[chuck-users] what a nice guy...

Stephen Sinclair radarsat1 at gmail.com
Tue Oct 7 23:58:11 EDT 2008

On Tue, Oct 7, 2008 at 10:30 PM, Arne Eigenfeldt <aeigenfeldt at gmail.com> wrote:
> 2008/10/7 Peter Todd <chuck at xinaesthetic.net>
>> Seriously, though; this guy writes 'music AI' software and then resents it
>> when people think that implies he might be interested in other experimental
>> computer music programmes...
> This guy is almost laughable the way he situates himself.
> Firstly, I don't see how probability distributions equates to 'music AI'.
> Claiming his drum pattern generator is somehow 'revolutionary' underlines
> how out of touch he is with contemporary music research. That sort of stuff
> was done in Max in the 1990s.
> Secondly, his presentation to the Ruby community on his software suggested
> that he, and they, are all part of 'the fringe'. I don't see how creating
> 4/4 drum patterns that emulate drum 'n' bass, using Reason, is in any way
> 'fringe'. Seems quite mainstream to me.
> But then, I went to university.

Well, it is definitely laughable on many levels and really not even
worth discussing here.

But one thing that I do find interesting and legitimate about it is
his reaction to people telling him what software to use.  I'm sure, of
course, that he took it out of context.. a 'hey you might be
interested..', repeated too many times, to the point where it becomes
misinterpreted as, 'hey there's this other software that does what
you're doing but way better'.. and then i can see how getting annoyed
would become reasonable.

I used to talk to people after performances about what tools they are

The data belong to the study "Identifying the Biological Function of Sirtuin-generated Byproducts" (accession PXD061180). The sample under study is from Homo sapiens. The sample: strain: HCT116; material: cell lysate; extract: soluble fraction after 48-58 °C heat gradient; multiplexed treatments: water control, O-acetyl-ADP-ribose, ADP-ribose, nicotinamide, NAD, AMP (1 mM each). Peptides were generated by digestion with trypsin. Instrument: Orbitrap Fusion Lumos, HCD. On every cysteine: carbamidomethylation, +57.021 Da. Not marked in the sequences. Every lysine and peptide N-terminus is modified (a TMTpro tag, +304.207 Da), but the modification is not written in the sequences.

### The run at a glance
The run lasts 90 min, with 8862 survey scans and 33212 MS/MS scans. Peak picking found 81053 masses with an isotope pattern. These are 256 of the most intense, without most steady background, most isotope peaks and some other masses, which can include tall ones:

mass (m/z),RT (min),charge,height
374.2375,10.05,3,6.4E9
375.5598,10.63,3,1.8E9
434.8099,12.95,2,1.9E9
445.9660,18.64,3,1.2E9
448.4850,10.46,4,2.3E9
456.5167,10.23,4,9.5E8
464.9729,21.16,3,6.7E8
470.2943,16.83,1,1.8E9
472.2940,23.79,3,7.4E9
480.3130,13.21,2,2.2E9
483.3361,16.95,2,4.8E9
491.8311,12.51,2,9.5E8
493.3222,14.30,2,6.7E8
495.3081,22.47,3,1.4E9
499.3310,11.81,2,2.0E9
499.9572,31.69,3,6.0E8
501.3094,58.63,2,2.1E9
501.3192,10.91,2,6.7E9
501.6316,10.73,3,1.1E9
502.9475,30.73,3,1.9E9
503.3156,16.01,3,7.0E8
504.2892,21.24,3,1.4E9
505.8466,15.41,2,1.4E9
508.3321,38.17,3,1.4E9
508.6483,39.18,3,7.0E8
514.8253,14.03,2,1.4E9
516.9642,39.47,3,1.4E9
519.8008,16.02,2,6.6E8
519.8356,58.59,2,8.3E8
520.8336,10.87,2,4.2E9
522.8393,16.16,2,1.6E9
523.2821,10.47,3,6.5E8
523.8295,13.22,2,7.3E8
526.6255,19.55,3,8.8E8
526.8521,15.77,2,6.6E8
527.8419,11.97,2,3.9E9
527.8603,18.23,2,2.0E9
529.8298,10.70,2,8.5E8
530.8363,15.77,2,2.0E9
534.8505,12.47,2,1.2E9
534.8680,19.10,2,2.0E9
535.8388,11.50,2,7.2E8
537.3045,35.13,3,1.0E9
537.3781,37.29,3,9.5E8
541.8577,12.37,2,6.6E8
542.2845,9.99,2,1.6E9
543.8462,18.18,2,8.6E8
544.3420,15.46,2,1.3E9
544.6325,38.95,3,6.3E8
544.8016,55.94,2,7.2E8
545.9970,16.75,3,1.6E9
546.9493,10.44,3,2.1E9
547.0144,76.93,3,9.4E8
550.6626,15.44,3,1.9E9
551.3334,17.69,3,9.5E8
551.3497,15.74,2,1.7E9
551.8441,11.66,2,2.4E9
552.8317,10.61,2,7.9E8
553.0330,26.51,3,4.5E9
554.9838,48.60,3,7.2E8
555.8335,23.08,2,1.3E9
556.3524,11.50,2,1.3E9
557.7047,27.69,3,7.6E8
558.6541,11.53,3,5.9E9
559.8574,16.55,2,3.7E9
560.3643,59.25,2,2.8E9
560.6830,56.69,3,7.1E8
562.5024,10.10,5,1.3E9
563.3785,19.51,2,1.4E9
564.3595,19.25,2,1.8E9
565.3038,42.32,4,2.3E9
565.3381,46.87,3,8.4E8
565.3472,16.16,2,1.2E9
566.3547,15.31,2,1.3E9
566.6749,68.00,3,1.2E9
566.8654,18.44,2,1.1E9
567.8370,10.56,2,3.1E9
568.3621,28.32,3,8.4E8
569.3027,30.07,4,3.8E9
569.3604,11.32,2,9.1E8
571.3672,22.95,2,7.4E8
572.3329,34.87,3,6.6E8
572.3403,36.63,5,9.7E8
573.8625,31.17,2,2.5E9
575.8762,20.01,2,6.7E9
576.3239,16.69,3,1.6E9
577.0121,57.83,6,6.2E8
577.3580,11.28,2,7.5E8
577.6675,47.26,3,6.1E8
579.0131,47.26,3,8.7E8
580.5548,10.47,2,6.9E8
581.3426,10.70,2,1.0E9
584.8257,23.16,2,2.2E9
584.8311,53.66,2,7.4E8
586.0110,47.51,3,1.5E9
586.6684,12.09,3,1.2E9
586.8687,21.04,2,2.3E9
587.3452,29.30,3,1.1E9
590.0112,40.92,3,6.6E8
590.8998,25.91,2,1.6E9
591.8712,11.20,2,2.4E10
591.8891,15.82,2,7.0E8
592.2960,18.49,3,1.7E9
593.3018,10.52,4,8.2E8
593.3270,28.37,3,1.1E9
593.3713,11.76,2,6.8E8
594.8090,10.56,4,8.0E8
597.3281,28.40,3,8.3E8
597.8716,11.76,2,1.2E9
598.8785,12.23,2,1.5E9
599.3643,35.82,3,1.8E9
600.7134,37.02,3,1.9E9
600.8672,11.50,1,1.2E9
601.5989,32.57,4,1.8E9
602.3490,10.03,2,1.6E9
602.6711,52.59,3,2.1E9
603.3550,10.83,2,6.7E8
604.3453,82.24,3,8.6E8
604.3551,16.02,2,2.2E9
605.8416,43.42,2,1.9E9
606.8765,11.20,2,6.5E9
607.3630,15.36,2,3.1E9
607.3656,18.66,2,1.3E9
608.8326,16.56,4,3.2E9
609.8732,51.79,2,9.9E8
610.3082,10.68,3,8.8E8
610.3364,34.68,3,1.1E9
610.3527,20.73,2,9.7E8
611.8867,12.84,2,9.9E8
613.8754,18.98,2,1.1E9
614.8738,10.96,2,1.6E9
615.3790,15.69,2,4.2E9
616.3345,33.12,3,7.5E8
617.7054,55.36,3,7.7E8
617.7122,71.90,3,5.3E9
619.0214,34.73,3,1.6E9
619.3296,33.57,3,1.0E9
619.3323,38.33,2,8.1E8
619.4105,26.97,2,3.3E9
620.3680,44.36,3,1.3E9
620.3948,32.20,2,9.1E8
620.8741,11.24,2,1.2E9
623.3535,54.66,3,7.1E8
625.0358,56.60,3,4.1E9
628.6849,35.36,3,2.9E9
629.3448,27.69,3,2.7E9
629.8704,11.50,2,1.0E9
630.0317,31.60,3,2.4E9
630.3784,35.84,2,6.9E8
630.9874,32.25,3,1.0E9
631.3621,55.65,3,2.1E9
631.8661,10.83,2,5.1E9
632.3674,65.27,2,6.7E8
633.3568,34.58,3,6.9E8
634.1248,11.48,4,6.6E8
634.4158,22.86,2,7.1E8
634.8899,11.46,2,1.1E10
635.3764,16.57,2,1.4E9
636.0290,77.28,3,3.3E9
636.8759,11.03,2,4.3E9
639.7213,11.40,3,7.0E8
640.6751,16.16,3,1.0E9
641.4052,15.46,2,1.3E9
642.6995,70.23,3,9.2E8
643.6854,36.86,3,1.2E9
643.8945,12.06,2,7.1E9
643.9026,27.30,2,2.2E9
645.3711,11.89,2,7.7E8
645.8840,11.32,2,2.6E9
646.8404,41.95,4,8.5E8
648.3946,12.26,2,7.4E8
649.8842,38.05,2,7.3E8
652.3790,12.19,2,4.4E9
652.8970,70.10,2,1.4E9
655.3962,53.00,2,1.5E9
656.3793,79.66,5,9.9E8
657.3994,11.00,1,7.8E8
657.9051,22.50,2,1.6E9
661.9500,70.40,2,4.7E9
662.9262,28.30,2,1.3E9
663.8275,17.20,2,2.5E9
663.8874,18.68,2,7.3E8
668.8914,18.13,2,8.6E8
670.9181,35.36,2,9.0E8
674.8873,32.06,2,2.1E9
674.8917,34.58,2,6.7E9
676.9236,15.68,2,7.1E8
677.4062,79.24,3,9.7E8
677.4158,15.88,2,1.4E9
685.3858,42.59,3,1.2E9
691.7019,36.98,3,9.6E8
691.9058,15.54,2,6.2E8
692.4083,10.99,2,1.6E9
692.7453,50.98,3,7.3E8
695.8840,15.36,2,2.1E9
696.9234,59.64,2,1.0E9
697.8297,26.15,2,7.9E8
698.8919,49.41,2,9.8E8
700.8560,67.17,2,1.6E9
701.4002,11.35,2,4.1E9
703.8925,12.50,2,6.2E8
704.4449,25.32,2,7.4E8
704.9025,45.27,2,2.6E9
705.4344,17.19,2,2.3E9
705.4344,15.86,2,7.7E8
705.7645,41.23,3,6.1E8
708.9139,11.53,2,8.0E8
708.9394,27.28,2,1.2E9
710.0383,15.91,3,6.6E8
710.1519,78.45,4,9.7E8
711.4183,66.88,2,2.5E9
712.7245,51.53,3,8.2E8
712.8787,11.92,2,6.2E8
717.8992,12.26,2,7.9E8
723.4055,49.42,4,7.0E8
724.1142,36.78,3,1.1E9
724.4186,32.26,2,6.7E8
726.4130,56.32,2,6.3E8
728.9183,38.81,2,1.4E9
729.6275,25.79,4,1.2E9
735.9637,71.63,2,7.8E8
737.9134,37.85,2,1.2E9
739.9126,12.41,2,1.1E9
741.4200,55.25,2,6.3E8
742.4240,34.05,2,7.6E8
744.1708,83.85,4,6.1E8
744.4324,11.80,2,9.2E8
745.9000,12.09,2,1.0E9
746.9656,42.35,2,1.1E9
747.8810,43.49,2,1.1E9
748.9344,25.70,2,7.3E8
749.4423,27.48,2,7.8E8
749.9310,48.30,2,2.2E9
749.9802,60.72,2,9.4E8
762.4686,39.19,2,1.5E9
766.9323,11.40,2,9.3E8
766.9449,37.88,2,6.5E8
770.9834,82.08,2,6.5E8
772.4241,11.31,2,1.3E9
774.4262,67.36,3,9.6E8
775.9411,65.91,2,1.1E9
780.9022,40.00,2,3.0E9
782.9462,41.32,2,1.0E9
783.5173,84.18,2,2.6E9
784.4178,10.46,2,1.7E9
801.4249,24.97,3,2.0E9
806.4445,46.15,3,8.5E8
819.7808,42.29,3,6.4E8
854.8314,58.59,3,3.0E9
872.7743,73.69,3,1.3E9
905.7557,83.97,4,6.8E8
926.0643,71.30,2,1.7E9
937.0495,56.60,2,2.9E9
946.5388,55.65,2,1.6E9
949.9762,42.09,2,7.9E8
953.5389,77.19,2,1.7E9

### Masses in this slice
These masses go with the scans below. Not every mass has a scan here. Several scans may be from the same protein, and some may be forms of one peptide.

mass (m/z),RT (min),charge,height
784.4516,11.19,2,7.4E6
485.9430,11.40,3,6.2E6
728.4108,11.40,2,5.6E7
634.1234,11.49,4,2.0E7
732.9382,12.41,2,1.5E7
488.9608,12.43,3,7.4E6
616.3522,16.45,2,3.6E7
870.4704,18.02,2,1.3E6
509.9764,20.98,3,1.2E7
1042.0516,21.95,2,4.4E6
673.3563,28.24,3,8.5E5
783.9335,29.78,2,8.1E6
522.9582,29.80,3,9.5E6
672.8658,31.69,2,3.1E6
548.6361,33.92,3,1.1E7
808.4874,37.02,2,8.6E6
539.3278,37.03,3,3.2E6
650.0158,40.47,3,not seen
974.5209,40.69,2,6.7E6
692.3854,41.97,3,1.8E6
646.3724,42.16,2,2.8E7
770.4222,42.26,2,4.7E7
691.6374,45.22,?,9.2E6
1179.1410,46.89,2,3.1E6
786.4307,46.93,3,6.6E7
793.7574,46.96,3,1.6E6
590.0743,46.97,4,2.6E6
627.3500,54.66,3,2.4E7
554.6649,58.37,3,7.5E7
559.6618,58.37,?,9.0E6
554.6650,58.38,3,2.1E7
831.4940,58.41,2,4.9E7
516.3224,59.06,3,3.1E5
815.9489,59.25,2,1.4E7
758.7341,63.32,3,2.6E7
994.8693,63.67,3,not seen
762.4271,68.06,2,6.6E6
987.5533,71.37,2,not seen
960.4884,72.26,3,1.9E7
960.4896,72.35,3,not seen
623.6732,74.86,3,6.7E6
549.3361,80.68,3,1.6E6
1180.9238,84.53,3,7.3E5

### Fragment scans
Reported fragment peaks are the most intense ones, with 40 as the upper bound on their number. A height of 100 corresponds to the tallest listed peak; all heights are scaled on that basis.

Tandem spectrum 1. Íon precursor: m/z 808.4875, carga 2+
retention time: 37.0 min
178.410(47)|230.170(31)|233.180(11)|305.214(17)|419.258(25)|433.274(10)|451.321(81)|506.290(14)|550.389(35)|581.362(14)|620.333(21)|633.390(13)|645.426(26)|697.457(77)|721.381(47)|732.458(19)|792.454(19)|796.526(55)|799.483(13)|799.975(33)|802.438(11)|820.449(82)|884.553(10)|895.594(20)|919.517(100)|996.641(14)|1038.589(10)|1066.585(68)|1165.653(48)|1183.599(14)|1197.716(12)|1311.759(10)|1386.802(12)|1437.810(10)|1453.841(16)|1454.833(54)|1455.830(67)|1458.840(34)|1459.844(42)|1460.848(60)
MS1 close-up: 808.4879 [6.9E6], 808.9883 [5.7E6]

using and even making suggestions sometimes, but I've since learned
that many people are happy with what they have, and like to stick with
what they know, so that they can stop 'learning' and actually get
artistic work done.  There's something to be said for that.  Now I
more often just observe what people are doing and how they are using
their tools and I try to learn from it, or think about what my take
might be, and why it is that they like that particular interface.

The 'dream' of creating a general interface that is perfect for
everyone who makes electronic music is naive.. diversity in the music
software ecosystem is key.  Special tools for particular purposes can
be just as useful as general-purpose tools like an audio programming
language.  And combining them is fun!  That's why I like to use things
like ChucK as the basis for custom interfaces for specific paradigms
(i'm currently writing a chuck-based sequencer).

I'm not all convinced this is what happened here, since that rant is a
bit crazy, but I can see it.  I don't actually think that rant is all
that serious anyway.. if you look further in his blog he's got a quick
post about how easy it was for him to write a quick drum machine in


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